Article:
By definition honey is a “natural sweet substance produced by honey bees from the nectar of blossoms … which honey bees collect, transform and combine with specific substances of their own, store and leave in the honey comb to ripen and mature”: Australia New Zealand Standards Code.
Feeding sugar and sugar syrup is an important and legitimate beekeeping practise which needs to be carefully managed. Frames of honey produced from supplementary feeding do not conform to legal standards. Extraction of honey made from sugar syrup may result in that batch of honey appearing to be adulterated with C4 sugars.
Supplementary feeding, providing sugar syrup and/or pollen to bee colonies in the cooler months, has become an important beekeeping practice due to reduced forage from increased urbanisation, degradation of our natural spaces, drought, fire and restrictions on beekeeping. Supplementary feeding is used not only to help bee colonies survive winter, but to build their populations ready for pollination contracts, starting with almonds in late winter.
Video: Supplementary feeding with Doug Somerville, NSW Department of Primary Industries, Technical Specialist Honey Bees
Studies on supplementary feeding have found mixed results. It is clear that environmental conditions, particularly the quality and quantity of natural forage, determine whether or not supplementary feeding is effective.
An Agrifutures study investigated the effect of supplementary feeding in the operations of Australian beekeepers.
The first trial was conducted in two apiaries of approximately 40 colonies each, used for almond pollination in Victoria. Supplementary feeding with either sugar syrup, pollen or a combination of sugar syrup and pollen had no major benefit to colony populations. Rather, supplemented colonies tended to have fewer frames of bees.
Generally, colonies given supplementary feeding had significantly higher Nosema levels than control colonies. At one of the two apiaries Nosema was lower in colonies given a pollen supplement every 6 weeks. At the start of winter, colonies with more than 6 frames of bees had significantly less Nosema than those with less than 6 frames of bees.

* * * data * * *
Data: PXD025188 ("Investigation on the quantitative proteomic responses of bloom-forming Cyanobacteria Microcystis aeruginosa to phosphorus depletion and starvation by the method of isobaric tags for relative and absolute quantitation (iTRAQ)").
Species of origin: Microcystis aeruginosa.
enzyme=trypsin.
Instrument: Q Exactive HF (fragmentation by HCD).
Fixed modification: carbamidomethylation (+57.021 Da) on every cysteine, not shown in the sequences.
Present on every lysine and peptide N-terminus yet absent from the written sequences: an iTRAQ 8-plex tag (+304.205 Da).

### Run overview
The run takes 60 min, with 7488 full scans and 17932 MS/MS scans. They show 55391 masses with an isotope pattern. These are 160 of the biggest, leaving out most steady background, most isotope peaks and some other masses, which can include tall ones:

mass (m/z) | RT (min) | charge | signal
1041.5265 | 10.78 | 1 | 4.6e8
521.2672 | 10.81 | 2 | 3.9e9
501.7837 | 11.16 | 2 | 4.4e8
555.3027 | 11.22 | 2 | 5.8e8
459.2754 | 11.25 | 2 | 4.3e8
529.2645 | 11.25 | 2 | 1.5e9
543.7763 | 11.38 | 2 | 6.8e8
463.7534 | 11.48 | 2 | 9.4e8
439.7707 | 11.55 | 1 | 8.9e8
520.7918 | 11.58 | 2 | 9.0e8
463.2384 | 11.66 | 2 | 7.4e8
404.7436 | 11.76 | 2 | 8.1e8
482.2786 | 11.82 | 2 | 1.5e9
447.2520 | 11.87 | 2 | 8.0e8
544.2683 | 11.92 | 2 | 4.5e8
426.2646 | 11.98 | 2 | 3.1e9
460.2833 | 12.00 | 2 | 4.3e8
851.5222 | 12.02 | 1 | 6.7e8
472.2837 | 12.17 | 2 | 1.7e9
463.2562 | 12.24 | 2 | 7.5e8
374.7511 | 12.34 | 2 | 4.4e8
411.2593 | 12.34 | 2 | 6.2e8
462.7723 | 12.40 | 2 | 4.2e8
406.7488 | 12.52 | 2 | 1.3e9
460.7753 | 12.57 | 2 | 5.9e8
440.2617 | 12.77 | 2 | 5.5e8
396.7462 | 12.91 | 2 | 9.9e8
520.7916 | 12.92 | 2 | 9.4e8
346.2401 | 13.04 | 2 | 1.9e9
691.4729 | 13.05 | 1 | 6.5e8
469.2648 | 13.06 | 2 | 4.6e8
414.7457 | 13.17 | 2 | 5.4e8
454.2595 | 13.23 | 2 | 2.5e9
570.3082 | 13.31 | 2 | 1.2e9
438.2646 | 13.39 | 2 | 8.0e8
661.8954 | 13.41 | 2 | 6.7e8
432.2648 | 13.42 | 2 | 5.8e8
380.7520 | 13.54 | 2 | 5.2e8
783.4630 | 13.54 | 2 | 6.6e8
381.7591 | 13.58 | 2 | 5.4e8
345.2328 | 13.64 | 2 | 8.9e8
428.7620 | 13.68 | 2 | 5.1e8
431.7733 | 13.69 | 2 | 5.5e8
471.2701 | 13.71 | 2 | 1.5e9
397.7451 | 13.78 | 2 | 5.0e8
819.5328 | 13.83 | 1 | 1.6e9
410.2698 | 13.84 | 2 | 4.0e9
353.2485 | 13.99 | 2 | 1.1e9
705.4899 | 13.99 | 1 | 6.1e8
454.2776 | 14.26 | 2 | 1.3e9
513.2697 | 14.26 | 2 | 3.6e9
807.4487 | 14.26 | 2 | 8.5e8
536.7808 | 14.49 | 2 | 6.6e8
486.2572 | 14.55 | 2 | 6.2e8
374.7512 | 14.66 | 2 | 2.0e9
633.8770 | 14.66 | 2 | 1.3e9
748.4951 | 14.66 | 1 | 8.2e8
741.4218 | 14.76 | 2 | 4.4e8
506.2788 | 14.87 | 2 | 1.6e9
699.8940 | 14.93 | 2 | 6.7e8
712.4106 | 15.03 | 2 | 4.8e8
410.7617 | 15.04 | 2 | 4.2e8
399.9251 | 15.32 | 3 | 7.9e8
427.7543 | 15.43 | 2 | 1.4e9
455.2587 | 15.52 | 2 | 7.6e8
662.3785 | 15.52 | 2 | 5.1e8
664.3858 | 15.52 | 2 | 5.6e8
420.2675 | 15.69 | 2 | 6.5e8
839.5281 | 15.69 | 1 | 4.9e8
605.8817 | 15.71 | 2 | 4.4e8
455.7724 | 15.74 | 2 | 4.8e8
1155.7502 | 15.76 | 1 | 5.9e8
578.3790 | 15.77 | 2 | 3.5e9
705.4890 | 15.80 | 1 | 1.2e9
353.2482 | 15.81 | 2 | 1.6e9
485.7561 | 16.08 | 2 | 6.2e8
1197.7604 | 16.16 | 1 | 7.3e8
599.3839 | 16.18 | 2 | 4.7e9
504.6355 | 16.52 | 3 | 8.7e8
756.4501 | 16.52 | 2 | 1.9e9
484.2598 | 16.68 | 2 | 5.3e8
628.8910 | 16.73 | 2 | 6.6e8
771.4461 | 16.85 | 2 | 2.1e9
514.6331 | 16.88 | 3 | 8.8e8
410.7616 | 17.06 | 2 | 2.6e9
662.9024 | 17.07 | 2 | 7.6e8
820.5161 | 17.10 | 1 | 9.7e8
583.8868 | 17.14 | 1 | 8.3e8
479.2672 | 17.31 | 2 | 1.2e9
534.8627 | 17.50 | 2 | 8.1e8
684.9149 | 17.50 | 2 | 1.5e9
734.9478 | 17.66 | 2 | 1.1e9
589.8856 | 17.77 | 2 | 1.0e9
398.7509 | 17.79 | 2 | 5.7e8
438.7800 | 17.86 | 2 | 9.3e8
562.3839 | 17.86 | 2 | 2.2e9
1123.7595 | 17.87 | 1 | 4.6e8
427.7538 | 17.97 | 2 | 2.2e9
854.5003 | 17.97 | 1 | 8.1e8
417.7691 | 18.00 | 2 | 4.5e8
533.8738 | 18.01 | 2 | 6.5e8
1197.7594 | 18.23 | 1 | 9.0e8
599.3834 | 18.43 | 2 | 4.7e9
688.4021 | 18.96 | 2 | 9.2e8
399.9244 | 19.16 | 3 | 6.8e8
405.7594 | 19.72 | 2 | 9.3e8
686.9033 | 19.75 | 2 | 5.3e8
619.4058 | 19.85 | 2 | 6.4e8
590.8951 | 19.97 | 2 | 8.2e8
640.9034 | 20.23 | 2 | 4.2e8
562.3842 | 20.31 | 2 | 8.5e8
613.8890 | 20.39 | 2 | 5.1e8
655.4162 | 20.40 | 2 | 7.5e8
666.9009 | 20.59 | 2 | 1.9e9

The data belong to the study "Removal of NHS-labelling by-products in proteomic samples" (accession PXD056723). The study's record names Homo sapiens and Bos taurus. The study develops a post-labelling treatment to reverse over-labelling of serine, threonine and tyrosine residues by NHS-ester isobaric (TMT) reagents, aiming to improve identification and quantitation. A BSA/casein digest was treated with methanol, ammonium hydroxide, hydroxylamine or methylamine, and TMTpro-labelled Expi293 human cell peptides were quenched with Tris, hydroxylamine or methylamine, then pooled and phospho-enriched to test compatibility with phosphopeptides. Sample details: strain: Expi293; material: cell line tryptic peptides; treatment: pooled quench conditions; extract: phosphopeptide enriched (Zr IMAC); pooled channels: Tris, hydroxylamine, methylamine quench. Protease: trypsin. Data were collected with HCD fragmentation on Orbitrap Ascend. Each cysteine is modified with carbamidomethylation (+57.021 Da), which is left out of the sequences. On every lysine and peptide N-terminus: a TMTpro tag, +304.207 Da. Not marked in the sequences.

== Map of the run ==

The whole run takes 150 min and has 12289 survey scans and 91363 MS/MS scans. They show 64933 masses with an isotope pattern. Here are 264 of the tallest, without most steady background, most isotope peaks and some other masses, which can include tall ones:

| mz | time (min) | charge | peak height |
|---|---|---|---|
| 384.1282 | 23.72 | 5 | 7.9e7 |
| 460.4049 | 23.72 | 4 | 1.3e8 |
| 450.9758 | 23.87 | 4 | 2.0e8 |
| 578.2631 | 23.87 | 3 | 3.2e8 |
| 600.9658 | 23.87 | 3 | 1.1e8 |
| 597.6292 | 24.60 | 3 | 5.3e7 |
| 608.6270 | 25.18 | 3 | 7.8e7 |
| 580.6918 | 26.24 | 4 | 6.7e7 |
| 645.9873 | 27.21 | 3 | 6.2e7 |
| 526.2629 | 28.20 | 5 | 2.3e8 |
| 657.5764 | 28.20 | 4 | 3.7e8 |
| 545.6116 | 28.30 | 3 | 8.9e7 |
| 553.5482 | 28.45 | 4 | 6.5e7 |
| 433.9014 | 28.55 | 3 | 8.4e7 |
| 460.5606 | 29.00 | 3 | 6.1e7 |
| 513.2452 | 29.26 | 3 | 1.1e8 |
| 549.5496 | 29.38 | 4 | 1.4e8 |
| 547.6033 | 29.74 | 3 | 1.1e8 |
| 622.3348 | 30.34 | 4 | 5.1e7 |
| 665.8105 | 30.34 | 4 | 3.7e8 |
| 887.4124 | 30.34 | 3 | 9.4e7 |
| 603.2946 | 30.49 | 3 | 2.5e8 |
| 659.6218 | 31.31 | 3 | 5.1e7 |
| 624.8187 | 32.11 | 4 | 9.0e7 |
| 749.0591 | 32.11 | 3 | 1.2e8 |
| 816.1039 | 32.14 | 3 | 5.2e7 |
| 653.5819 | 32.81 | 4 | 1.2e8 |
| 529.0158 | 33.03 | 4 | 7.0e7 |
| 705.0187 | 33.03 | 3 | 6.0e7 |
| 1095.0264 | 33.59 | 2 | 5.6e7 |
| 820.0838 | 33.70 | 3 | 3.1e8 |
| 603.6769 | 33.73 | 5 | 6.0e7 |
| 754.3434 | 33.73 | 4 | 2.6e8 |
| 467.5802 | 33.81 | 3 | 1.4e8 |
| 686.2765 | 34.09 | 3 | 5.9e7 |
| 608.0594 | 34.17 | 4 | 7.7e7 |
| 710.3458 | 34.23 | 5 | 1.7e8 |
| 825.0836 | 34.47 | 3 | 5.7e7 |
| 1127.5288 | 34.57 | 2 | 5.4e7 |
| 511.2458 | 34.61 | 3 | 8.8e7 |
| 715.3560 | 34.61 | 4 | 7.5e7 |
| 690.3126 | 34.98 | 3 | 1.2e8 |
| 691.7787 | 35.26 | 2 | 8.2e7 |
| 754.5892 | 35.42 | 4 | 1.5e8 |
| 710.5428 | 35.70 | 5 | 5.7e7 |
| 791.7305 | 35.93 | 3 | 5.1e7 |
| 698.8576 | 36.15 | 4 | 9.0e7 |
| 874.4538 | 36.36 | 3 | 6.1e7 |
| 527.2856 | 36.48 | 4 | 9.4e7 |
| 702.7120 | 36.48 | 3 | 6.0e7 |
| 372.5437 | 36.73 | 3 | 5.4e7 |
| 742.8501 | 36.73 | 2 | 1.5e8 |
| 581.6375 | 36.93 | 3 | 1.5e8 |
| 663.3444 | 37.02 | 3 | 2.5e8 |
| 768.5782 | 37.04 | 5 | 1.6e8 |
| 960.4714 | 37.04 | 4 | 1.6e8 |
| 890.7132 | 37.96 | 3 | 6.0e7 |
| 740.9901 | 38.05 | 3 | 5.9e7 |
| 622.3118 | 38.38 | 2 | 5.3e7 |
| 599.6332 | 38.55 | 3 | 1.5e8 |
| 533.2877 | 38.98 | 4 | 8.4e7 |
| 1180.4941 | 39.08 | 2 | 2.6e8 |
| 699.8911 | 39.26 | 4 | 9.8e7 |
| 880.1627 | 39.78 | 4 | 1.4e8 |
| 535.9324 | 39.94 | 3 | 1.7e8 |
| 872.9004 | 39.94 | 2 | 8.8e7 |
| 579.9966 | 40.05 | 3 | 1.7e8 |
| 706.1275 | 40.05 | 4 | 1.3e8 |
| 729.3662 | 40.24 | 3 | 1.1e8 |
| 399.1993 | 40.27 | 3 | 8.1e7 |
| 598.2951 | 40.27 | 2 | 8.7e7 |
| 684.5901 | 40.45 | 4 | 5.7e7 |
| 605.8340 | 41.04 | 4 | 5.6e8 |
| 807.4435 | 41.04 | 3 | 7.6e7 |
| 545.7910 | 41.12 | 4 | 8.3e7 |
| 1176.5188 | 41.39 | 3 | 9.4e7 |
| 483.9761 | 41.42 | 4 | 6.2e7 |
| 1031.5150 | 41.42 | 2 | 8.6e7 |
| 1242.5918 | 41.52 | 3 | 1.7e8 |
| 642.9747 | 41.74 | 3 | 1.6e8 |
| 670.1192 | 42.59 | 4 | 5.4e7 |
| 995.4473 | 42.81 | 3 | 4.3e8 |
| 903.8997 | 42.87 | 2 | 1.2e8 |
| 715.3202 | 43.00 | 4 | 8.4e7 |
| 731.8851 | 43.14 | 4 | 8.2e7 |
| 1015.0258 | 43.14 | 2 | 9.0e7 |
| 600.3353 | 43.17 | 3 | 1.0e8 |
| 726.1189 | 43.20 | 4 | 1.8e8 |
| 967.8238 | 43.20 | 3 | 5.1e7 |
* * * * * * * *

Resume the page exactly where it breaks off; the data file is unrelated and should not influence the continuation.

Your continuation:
The second trial utilised two apiaries working mugga ironbark (Eucalyptus sideroxylon) in New South Wales, which is a good nectar source but a poor pollen source. The colonies were provided with different “pollen” supplements. In contrast to the first experiment, more brood was produced by supplemented colonies. Supplemented colonies at one of these apiaries put on more weight than control colonies, while the results were reversed in the other apiary. The difference in honey production between colonies supplemented with the “pollen” sources or not supplemented was not enough to make this treatment economical. While the supplemented colonies produced twice as much honey as control colonies, the cost of supplementation was higher than that made in extra honey production. In this trial there was no difference in Nosema incidence in supplemented versus control colonies.
The results of this study are surprising, and indicate that use of supplementary feeding may have serious negative effects on beekeeping operations in Australia. In some cases supplementary feeding may lead to increased honey production later in the season, but the supplements may cost more than the value of the honey produced.
Supplementary feeding remains important when used to prevent starvation. The use of open feeders may spread disease, so it’s important that feeding is done in a responsible manner by beekeepers. A variety of approved ways to feed sugar can be found at NSW Department of Primary Industries. Please be aware of and follow the Australian Honey Bee Industry Biosecurity Code of Practice.
Podcast: You can also listen to Supplementary Feeding with Doug Somerville as a podcast.
- Somerville, D. Collins (2007) Field trials to test supplementary feeding strategies for commercial honeybees. Rural Industries Research and Development Corporation publication 07/119
- Somerville (2014) Feeding sugar to honey bees. Primefact 1343, NSW Department of Primary Industries